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Former worker claims discrimination, sues local police department

On Behalf of | Nov 27, 2013 | Business Litigation

Readers in Fort Lauderdale are likely aware that there are laws in place to protect workers from being discriminated against by an employer because of a medical condition. This includes a condition that was present at the time of hiring, as well as the development of a new one. For those trying to run a business, however, this can be problematic when a medical condition adversely affects a worker’s ability to perform their job.

Despite no evidence having been found in an investigation by the Bureau of Labor and Industries, the Hillsboro Police Department in Oregon will reportedly have to continue to defend its decision not to allow a man to return to work after he underwent surgery for a brain tumor in 2012. It was reported that the man, who worked as a program specialist with the Hillsboro P.D., has filed a lawsuit against the department for what he alleged were violations of employment regulations regarding workers with disabilities and wrongful discharge.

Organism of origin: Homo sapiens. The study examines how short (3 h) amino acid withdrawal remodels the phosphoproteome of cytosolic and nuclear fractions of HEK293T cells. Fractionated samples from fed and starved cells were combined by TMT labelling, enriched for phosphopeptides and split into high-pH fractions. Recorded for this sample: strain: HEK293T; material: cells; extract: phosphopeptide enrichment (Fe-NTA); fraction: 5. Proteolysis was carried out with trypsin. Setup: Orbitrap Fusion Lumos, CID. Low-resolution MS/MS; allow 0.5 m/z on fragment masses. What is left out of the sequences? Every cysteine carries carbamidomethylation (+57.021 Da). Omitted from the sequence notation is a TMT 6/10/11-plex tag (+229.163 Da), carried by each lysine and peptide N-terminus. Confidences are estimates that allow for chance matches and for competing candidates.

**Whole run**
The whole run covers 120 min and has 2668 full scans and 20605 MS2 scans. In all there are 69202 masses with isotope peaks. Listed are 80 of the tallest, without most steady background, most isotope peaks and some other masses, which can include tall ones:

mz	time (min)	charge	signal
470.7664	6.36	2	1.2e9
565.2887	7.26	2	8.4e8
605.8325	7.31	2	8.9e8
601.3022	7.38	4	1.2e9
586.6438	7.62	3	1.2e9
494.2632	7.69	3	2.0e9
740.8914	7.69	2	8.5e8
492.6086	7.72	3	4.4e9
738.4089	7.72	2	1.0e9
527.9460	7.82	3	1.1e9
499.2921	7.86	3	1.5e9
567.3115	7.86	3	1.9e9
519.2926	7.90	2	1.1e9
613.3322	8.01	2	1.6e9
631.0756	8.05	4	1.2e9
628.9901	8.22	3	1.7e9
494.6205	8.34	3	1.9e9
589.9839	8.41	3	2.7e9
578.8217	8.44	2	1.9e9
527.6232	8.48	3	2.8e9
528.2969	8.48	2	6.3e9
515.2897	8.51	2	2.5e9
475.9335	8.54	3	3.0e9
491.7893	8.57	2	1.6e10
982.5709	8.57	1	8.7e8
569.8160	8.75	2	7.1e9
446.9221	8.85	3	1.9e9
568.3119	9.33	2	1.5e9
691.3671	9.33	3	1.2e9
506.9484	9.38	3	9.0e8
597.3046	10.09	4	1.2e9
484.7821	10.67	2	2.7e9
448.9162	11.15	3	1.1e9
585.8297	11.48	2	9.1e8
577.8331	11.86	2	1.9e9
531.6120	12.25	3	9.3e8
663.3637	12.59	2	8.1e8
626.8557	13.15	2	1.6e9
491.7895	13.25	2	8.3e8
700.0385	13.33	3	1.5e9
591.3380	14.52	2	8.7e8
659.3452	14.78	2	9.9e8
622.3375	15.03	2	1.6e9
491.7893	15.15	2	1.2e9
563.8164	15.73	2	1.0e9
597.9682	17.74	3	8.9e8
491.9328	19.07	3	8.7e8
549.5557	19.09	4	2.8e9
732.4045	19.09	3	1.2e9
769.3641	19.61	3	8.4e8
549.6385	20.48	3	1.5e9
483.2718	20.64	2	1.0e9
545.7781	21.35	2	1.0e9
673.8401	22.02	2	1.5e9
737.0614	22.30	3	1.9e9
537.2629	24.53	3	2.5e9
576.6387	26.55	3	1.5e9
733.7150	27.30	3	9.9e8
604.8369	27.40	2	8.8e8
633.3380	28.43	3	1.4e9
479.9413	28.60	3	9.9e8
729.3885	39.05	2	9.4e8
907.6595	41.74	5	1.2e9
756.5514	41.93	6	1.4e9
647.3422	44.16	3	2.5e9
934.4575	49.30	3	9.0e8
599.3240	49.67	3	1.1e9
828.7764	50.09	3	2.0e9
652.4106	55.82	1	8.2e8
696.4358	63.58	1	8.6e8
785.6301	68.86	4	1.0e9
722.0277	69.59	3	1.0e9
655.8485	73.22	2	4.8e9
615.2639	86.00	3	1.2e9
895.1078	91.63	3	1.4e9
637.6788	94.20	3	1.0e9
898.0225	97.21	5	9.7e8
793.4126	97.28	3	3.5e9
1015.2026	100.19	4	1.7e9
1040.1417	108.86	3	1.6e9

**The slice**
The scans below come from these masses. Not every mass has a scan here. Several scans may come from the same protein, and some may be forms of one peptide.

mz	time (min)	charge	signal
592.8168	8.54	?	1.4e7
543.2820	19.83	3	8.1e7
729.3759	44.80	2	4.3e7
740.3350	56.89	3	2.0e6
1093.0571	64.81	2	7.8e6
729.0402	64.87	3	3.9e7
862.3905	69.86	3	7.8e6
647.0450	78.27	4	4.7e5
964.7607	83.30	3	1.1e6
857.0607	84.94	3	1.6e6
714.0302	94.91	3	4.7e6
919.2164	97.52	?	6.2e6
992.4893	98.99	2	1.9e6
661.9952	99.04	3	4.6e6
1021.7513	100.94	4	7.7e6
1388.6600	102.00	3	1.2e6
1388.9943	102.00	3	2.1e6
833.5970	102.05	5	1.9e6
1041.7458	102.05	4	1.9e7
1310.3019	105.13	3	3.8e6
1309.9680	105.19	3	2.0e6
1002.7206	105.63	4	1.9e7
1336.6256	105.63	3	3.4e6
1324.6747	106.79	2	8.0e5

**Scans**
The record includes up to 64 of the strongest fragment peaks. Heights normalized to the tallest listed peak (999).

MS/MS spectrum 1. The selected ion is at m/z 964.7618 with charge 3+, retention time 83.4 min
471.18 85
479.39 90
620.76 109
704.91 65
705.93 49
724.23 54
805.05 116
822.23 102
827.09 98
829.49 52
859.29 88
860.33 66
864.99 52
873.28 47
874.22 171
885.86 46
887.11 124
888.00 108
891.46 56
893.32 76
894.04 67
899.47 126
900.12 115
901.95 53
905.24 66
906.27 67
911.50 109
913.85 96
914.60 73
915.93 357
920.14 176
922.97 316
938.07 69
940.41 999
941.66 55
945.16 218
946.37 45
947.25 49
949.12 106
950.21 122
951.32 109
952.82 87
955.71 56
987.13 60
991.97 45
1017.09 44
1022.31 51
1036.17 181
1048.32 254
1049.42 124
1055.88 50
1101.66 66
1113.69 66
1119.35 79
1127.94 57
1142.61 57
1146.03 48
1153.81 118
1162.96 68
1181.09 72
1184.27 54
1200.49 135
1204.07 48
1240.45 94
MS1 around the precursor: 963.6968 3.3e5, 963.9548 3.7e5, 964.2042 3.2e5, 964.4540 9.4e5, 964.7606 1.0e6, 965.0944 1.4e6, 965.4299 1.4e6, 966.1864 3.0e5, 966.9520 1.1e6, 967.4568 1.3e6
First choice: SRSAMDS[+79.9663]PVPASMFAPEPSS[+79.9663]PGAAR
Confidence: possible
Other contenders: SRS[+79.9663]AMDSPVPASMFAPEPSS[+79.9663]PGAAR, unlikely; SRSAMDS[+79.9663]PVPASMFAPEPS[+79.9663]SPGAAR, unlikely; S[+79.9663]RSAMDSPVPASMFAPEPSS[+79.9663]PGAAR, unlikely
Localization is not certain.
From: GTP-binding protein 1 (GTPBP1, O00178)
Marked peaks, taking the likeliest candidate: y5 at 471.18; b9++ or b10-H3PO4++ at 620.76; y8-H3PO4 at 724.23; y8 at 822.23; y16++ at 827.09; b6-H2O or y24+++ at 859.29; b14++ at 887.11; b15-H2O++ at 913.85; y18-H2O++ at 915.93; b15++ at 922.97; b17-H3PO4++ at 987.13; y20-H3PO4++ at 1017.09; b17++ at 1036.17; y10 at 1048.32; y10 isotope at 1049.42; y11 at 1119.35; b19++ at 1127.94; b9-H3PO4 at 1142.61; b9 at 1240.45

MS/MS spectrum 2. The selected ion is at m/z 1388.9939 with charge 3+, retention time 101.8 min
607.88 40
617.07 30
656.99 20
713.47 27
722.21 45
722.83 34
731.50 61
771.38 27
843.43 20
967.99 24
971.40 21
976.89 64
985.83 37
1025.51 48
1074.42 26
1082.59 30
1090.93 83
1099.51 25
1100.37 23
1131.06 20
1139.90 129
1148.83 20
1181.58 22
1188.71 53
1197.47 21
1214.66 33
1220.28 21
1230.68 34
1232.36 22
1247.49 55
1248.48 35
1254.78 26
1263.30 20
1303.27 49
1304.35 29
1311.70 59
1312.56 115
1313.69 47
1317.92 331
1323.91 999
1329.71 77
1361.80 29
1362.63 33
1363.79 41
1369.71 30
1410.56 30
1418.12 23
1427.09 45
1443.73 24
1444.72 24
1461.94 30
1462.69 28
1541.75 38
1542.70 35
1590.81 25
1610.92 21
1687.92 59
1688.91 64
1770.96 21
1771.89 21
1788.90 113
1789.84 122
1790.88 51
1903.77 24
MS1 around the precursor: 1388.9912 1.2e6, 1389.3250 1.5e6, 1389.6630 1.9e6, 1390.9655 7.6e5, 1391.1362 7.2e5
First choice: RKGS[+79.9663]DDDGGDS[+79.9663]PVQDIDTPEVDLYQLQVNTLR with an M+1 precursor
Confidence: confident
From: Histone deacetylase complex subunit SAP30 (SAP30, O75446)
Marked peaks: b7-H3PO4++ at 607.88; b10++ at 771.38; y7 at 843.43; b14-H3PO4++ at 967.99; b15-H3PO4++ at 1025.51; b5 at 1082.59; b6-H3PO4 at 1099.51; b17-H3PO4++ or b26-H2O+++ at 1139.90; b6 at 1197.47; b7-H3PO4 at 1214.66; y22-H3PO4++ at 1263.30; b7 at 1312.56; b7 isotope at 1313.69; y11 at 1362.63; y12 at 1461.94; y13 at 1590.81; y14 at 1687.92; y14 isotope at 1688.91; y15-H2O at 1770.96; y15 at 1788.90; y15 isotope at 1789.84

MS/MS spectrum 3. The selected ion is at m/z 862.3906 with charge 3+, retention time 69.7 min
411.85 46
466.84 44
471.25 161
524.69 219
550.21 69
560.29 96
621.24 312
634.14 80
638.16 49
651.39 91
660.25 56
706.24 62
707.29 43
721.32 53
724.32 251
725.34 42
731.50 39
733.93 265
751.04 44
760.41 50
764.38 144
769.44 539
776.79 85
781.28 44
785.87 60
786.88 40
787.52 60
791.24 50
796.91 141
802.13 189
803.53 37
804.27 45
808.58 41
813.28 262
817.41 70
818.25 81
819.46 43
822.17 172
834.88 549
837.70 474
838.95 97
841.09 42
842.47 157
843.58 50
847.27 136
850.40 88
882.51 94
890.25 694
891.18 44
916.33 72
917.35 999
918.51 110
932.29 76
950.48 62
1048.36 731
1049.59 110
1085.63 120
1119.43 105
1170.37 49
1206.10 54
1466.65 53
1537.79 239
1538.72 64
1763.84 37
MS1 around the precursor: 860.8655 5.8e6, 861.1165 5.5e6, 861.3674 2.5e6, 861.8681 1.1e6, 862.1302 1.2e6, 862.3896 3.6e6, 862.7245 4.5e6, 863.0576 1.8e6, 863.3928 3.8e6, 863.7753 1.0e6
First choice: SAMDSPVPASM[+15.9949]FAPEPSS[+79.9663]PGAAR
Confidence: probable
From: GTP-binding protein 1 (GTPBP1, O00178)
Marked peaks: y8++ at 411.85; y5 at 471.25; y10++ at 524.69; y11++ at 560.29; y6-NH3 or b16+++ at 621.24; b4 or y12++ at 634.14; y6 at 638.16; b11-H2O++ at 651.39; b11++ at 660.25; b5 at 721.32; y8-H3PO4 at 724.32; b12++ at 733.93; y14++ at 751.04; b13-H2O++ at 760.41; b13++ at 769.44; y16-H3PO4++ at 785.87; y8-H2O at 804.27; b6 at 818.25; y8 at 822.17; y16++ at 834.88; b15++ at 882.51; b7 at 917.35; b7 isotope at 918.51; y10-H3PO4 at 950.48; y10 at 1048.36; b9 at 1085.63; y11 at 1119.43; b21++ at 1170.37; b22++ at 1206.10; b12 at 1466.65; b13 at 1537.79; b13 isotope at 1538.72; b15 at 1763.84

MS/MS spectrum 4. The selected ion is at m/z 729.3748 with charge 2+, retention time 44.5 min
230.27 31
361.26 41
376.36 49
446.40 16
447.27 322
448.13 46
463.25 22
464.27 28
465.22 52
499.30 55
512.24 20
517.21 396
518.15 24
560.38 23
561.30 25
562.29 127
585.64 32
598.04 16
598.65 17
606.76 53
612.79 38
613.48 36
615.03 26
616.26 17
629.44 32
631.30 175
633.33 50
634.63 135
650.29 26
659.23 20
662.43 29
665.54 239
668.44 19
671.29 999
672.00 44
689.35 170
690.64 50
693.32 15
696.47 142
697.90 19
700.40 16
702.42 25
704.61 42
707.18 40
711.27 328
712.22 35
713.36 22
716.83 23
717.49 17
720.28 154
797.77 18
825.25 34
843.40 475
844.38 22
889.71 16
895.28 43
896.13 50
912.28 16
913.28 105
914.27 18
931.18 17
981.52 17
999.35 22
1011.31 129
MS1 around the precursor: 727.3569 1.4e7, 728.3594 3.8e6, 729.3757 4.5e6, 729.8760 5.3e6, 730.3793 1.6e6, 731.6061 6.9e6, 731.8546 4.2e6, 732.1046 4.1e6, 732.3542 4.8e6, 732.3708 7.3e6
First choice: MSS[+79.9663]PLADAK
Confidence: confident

According to reports, the man was diagnosed with a brain tumor and required surgery, as well as radiation therapy, to treat it. The department purportedly made the decision to put the man on unpaid leave for a year because the frequent time off his physician advised he may require would have affected his ability to effectively keep up with his work. It was not reported, however, whether or not Hillsboro P.D. intended to allow the man to return to his position once his health had stabilized.

Even if an employer believes they are acting in accordance with the federal and state employment laws, it will not necessarily protect them from lawsuits by disgruntled workers. Any business that is involved in an employment dispute may find it of benefit to consult with an attorney to discuss their case.

Source: The Oregonian, “Hillsboro denies employee claims of disability discrimination, wrongful termination in 2012 BOLI response,” Katherine Driessen, Nov. 1, 2013